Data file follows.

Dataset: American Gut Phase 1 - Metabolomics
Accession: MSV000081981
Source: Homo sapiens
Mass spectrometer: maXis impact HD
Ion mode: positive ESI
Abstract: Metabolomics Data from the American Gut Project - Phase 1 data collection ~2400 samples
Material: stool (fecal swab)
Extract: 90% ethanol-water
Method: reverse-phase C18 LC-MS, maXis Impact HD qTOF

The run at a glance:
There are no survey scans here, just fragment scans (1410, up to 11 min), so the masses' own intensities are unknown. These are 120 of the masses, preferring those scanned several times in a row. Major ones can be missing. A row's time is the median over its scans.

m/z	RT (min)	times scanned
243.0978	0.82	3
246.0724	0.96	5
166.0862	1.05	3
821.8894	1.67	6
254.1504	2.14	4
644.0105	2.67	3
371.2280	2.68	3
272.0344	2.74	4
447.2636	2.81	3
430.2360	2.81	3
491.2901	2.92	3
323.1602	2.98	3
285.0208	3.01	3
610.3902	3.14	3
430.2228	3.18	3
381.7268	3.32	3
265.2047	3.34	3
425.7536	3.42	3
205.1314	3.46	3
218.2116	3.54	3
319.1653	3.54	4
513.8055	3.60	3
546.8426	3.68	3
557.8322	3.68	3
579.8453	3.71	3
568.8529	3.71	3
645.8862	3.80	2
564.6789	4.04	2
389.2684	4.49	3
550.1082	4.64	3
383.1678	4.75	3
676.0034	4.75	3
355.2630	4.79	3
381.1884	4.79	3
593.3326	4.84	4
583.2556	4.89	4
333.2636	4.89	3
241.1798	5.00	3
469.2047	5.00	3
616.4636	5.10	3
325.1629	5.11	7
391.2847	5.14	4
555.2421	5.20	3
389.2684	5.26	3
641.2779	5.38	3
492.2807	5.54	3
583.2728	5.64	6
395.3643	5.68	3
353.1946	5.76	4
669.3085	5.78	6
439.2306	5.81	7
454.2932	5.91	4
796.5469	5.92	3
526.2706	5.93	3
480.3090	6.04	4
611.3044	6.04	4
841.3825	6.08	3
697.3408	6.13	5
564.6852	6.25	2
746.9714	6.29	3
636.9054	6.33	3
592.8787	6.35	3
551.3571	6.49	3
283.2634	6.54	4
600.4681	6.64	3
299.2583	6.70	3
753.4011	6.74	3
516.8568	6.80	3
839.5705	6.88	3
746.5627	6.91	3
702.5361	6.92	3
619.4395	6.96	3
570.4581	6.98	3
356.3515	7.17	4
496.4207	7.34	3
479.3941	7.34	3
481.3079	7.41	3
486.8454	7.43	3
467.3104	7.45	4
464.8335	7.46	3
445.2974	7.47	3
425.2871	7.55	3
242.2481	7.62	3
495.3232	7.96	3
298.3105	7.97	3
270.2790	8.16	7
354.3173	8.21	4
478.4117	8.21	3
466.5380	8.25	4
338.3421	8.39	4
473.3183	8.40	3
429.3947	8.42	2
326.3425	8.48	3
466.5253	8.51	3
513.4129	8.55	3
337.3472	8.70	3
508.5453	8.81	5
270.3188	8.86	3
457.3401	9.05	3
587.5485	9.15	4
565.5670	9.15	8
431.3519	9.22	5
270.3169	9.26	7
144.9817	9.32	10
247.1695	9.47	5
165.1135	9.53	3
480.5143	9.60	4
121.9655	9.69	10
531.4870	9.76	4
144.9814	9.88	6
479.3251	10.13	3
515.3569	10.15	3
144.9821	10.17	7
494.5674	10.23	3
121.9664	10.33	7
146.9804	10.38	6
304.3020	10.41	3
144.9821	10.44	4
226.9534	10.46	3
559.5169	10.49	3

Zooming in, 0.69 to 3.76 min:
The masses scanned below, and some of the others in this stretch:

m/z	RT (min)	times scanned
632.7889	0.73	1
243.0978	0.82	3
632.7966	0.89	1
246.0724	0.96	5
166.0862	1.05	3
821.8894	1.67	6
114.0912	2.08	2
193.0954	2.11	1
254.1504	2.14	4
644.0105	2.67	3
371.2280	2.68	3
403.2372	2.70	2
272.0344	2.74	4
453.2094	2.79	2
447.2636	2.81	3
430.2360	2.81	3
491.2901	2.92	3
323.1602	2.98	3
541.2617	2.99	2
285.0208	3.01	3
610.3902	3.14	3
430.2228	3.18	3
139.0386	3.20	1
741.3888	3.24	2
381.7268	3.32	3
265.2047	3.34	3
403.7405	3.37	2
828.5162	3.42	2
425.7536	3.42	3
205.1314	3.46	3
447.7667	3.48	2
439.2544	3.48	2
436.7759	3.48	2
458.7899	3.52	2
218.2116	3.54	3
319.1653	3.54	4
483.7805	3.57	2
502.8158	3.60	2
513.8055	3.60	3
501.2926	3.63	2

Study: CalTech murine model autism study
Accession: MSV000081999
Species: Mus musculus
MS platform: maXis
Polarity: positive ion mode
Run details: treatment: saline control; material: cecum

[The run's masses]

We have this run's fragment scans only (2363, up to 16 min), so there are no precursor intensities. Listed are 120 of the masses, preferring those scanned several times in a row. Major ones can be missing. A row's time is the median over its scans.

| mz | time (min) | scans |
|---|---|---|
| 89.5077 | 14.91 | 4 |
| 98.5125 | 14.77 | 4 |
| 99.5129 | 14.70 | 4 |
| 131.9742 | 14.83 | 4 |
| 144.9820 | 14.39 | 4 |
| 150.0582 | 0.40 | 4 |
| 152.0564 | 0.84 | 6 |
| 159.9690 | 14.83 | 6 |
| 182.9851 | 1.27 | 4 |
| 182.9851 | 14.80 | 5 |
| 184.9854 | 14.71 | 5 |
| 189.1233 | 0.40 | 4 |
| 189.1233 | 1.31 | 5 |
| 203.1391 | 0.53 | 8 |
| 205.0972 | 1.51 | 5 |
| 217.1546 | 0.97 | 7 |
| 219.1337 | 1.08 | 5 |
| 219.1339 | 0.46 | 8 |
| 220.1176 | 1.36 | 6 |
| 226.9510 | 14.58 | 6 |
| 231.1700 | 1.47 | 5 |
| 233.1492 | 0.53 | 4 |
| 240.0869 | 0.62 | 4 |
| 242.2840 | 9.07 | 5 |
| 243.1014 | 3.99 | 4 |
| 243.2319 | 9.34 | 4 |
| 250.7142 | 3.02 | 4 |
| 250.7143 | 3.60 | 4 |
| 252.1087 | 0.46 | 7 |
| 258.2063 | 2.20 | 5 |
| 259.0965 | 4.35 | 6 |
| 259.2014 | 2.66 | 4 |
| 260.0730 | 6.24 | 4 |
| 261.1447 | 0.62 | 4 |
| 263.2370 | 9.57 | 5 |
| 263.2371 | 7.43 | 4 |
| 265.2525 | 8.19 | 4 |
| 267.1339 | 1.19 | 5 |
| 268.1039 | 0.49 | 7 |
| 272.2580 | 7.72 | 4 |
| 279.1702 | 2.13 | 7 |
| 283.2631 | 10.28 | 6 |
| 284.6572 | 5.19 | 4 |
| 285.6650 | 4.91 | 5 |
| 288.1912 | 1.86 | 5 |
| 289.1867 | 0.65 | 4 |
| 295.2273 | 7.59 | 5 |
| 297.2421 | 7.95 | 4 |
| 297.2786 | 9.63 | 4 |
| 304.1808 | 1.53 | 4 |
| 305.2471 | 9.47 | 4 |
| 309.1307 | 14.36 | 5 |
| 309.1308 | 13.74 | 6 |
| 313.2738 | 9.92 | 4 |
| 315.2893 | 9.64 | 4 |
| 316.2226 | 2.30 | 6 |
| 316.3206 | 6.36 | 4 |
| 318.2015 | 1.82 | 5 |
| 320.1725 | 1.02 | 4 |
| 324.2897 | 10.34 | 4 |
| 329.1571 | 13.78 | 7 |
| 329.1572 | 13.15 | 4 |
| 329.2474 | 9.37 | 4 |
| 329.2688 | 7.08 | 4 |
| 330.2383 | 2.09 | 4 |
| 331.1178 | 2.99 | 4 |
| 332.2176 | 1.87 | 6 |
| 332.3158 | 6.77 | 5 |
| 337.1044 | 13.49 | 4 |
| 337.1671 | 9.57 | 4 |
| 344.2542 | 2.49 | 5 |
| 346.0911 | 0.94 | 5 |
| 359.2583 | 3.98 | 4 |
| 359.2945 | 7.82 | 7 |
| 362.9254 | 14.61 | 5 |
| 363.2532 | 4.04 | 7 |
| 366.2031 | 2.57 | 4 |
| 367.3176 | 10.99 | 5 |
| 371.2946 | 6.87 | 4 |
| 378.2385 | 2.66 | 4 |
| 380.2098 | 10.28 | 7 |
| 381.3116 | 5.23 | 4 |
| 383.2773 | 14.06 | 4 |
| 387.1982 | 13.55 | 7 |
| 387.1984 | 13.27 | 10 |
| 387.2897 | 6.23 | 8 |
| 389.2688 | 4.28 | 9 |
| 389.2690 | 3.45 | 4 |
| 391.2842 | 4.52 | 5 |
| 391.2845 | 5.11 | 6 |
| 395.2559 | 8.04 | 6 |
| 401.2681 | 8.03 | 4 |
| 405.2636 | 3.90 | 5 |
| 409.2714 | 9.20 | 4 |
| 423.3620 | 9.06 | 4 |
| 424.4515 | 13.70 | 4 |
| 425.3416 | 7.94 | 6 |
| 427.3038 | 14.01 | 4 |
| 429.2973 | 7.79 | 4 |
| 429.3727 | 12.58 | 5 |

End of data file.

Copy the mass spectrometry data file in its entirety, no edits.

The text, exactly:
Dataset: American Gut Phase 1 - Metabolomics
Accession: MSV000081981
Source: Homo sapiens
Mass spectrometer: maXis impact HD
Ion mode: positive ESI
Abstract: Metabolomics Data from the American Gut Project - Phase 1 data collection ~2400 samples
Material: stool (fecal swab)
Extract: 90% ethanol-water
Method: reverse-phase C18 LC-MS, maXis Impact HD qTOF

The run at a glance:
There are no survey scans here, just fragment scans (1410, up to 11 min), so the masses' own intensities are unknown. These are 120 of the masses, preferring those scanned several times in a row. Major ones can be missing. A row's time is the median over its scans.

m/z	RT (min)	times scanned
243.0978	0.82	3
246.0724	0.96	5
166.0862	1.05	3
821.8894	1.67	6
254.1504	2.14	4
644.0105	2.67	3
371.2280	2.68	3
272.0344	2.74	4
447.2636	2.81	3
430.2360	2.81	3
491.2901	2.92	3
323.1602	2.98	3
285.0208	3.01	3
610.3902	3.14	3
430.2228	3.18	3
381.7268	3.32	3
265.2047	3.34	3
425.7536	3.42	3
205.1314	3.46	3
218.2116	3.54	3
319.1653	3.54	4
513.8055	3.60	3
546.8426	3.68	3
557.8322	3.68	3
579.8453	3.71	3
568.8529	3.71	3
645.8862	3.80	2
564.6789	4.04	2
389.2684	4.49	3
550.1082	4.64	3
383.1678	4.75	3
676.0034	4.75	3
355.2630	4.79	3
381.1884	4.79	3
593.3326	4.84	4
583.2556	4.89	4
333.2636	4.89	3
241.1798	5.00	3
469.2047	5.00	3
616.4636	5.10	3
325.1629	5.11	7
391.2847	5.14	4
555.2421	5.20	3
389.2684	5.26	3
641.2779	5.38	3
492.2807	5.54	3
583.2728	5.64	6
395.3643	5.68	3
353.1946	5.76	4
669.3085	5.78	6
439.2306	5.81	7
454.2932	5.91	4
796.5469	5.92	3
526.2706	5.93	3
480.3090	6.04	4
611.3044	6.04	4
841.3825	6.08	3
697.3408	6.13	5
564.6852	6.25	2
746.9714	6.29	3
636.9054	6.33	3
592.8787	6.35	3
551.3571	6.49	3
283.2634	6.54	4
600.4681	6.64	3
299.2583	6.70	3
753.4011	6.74	3
516.8568	6.80	3
839.5705	6.88	3
746.5627	6.91	3
702.5361	6.92	3
619.4395	6.96	3
570.4581	6.98	3
356.3515	7.17	4
496.4207	7.34	3
479.3941	7.34	3
481.3079	7.41	3
486.8454	7.43	3
467.3104	7.45	4
464.8335	7.46	3
445.2974	7.47	3
425.2871	7.55	3
242.2481	7.62	3
495.3232	7.96	3
298.3105	7.97	3
270.2790	8.16	7
354.3173	8.21	4
478.4117	8.21	3
466.5380	8.25	4
338.3421	8.39	4
473.3183	8.40	3
429.3947	8.42	2
326.3425	8.48	3
466.5253	8.51	3
513.4129	8.55	3
337.3472	8.70	3
508.5453	8.81	5
270.3188	8.86	3
457.3401	9.05	3
587.5485	9.15	4
565.5670	9.15	8
431.3519	9.22	5
270.3169	9.26	7
144.9817	9.32	10
247.1695	9.47	5
165.1135	9.53	3
480.5143	9.60	4
121.9655	9.69	10
531.4870	9.76	4
144.9814	9.88	6
479.3251	10.13	3
515.3569	10.15	3
144.9821	10.17	7
494.5674	10.23	3
121.9664	10.33	7
146.9804	10.38	6
304.3020	10.41	3
144.9821	10.44	4
226.9534	10.46	3
559.5169	10.49	3

Zooming in, 0.69 to 3.76 min:
The masses scanned below, and some of the others in this stretch:

m/z	RT (min)	times scanned
632.7889	0.73	1
243.0978	0.82	3
632.7966	0.89	1
246.0724	0.96	5
166.0862	1.05	3
821.8894	1.67	6
114.0912	2.08	2
193.0954	2.11	1
254.1504	2.14	4
644.0105	2.67	3
371.2280	2.68	3
403.2372	2.70	2
272.0344	2.74	4
453.2094	2.79	2
447.2636	2.81	3
430.2360	2.81	3
491.2901	2.92	3
323.1602	2.98	3
541.2617	2.99	2
285.0208	3.01	3
610.3902	3.14	3
430.2228	3.18	3
139.0386	3.20	1
741.3888	3.24	2
381.7268	3.32	3
265.2047	3.34	3
403.7405	3.37	2
828.5162	3.42	2
425.7536	3.42	3
205.1314	3.46	3
447.7667	3.48	2
439.2544	3.48	2
436.7759	3.48	2
458.7899	3.52	2
218.2116	3.54	3
319.1653	3.54	4
483.7805	3.57	2
502.8158	3.60	2
513.8055	3.60	3
501.2926	3.63	2

Study: CalTech murine model autism study
Accession: MSV000081999
Species: Mus musculus
MS platform: maXis
Polarity: positive ion mode
Run details: treatment: saline control; material: cecum

[The run's masses]

We have this run's fragment scans only (2363, up to 16 min), so there are no precursor intensities. Listed are 120 of the masses, preferring those scanned several times in a row. Major ones can be missing. A row's time is the median over its scans.

| mz | time (min) | scans |
|---|---|---|
| 89.5077 | 14.91 | 4 |
| 98.5125 | 14.77 | 4 |
| 99.5129 | 14.70 | 4 |
| 131.9742 | 14.83 | 4 |
| 144.9820 | 14.39 | 4 |
| 150.0582 | 0.40 | 4 |
| 152.0564 | 0.84 | 6 |
| 159.9690 | 14.83 | 6 |
| 182.9851 | 1.27 | 4 |
| 182.9851 | 14.80 | 5 |
| 184.9854 | 14.71 | 5 |
| 189.1233 | 0.40 | 4 |
| 189.1233 | 1.31 | 5 |
| 203.1391 | 0.53 | 8 |
| 205.0972 | 1.51 | 5 |
| 217.1546 | 0.97 | 7 |
| 219.1337 | 1.08 | 5 |
| 219.1339 | 0.46 | 8 |
| 220.1176 | 1.36 | 6 |
| 226.9510 | 14.58 | 6 |
| 231.1700 | 1.47 | 5 |
| 233.1492 | 0.53 | 4 |
| 240.0869 | 0.62 | 4 |
| 242.2840 | 9.07 | 5 |
| 243.1014 | 3.99 | 4 |
| 243.2319 | 9.34 | 4 |
| 250.7142 | 3.02 | 4 |
| 250.7143 | 3.60 | 4 |
| 252.1087 | 0.46 | 7 |
| 258.2063 | 2.20 | 5 |
| 259.0965 | 4.35 | 6 |
| 259.2014 | 2.66 | 4 |
| 260.0730 | 6.24 | 4 |
| 261.1447 | 0.62 | 4 |
| 263.2370 | 9.57 | 5 |
| 263.2371 | 7.43 | 4 |
| 265.2525 | 8.19 | 4 |
| 267.1339 | 1.19 | 5 |
| 268.1039 | 0.49 | 7 |
| 272.2580 | 7.72 | 4 |
| 279.1702 | 2.13 | 7 |
| 283.2631 | 10.28 | 6 |
| 284.6572 | 5.19 | 4 |
| 285.6650 | 4.91 | 5 |
| 288.1912 | 1.86 | 5 |
| 289.1867 | 0.65 | 4 |
| 295.2273 | 7.59 | 5 |
| 297.2421 | 7.95 | 4 |
| 297.2786 | 9.63 | 4 |
| 304.1808 | 1.53 | 4 |
| 305.2471 | 9.47 | 4 |
| 309.1307 | 14.36 | 5 |
| 309.1308 | 13.74 | 6 |
| 313.2738 | 9.92 | 4 |
| 315.2893 | 9.64 | 4 |
| 316.2226 | 2.30 | 6 |
| 316.3206 | 6.36 | 4 |
| 318.2015 | 1.82 | 5 |
| 320.1725 | 1.02 | 4 |
| 324.2897 | 10.34 | 4 |
| 329.1571 | 13.78 | 7 |
| 329.1572 | 13.15 | 4 |
| 329.2474 | 9.37 | 4 |
| 329.2688 | 7.08 | 4 |
| 330.2383 | 2.09 | 4 |
| 331.1178 | 2.99 | 4 |
| 332.2176 | 1.87 | 6 |
| 332.3158 | 6.77 | 5 |
| 337.1044 | 13.49 | 4 |
| 337.1671 | 9.57 | 4 |
| 344.2542 | 2.49 | 5 |
| 346.0911 | 0.94 | 5 |
| 359.2583 | 3.98 | 4 |
| 359.2945 | 7.82 | 7 |
| 362.9254 | 14.61 | 5 |
| 363.2532 | 4.04 | 7 |
| 366.2031 | 2.57 | 4 |
| 367.3176 | 10.99 | 5 |
| 371.2946 | 6.87 | 4 |
| 378.2385 | 2.66 | 4 |
| 380.2098 | 10.28 | 7 |
| 381.3116 | 5.23 | 4 |
| 383.2773 | 14.06 | 4 |
| 387.1982 | 13.55 | 7 |
| 387.1984 | 13.27 | 10 |
| 387.2897 | 6.23 | 8 |
| 389.2688 | 4.28 | 9 |
| 389.2690 | 3.45 | 4 |
| 391.2842 | 4.52 | 5 |
| 391.2845 | 5.11 | 6 |
| 395.2559 | 8.04 | 6 |
| 401.2681 | 8.03 | 4 |
| 405.2636 | 3.90 | 5 |
| 409.2714 | 9.20 | 4 |
| 423.3620 | 9.06 | 4 |
| 424.4515 | 13.70 | 4 |
| 425.3416 | 7.94 | 6 |
| 427.3038 | 14.01 | 4 |
| 429.2973 | 7.79 | 4 |
| 429.3727 | 12.58 | 5 |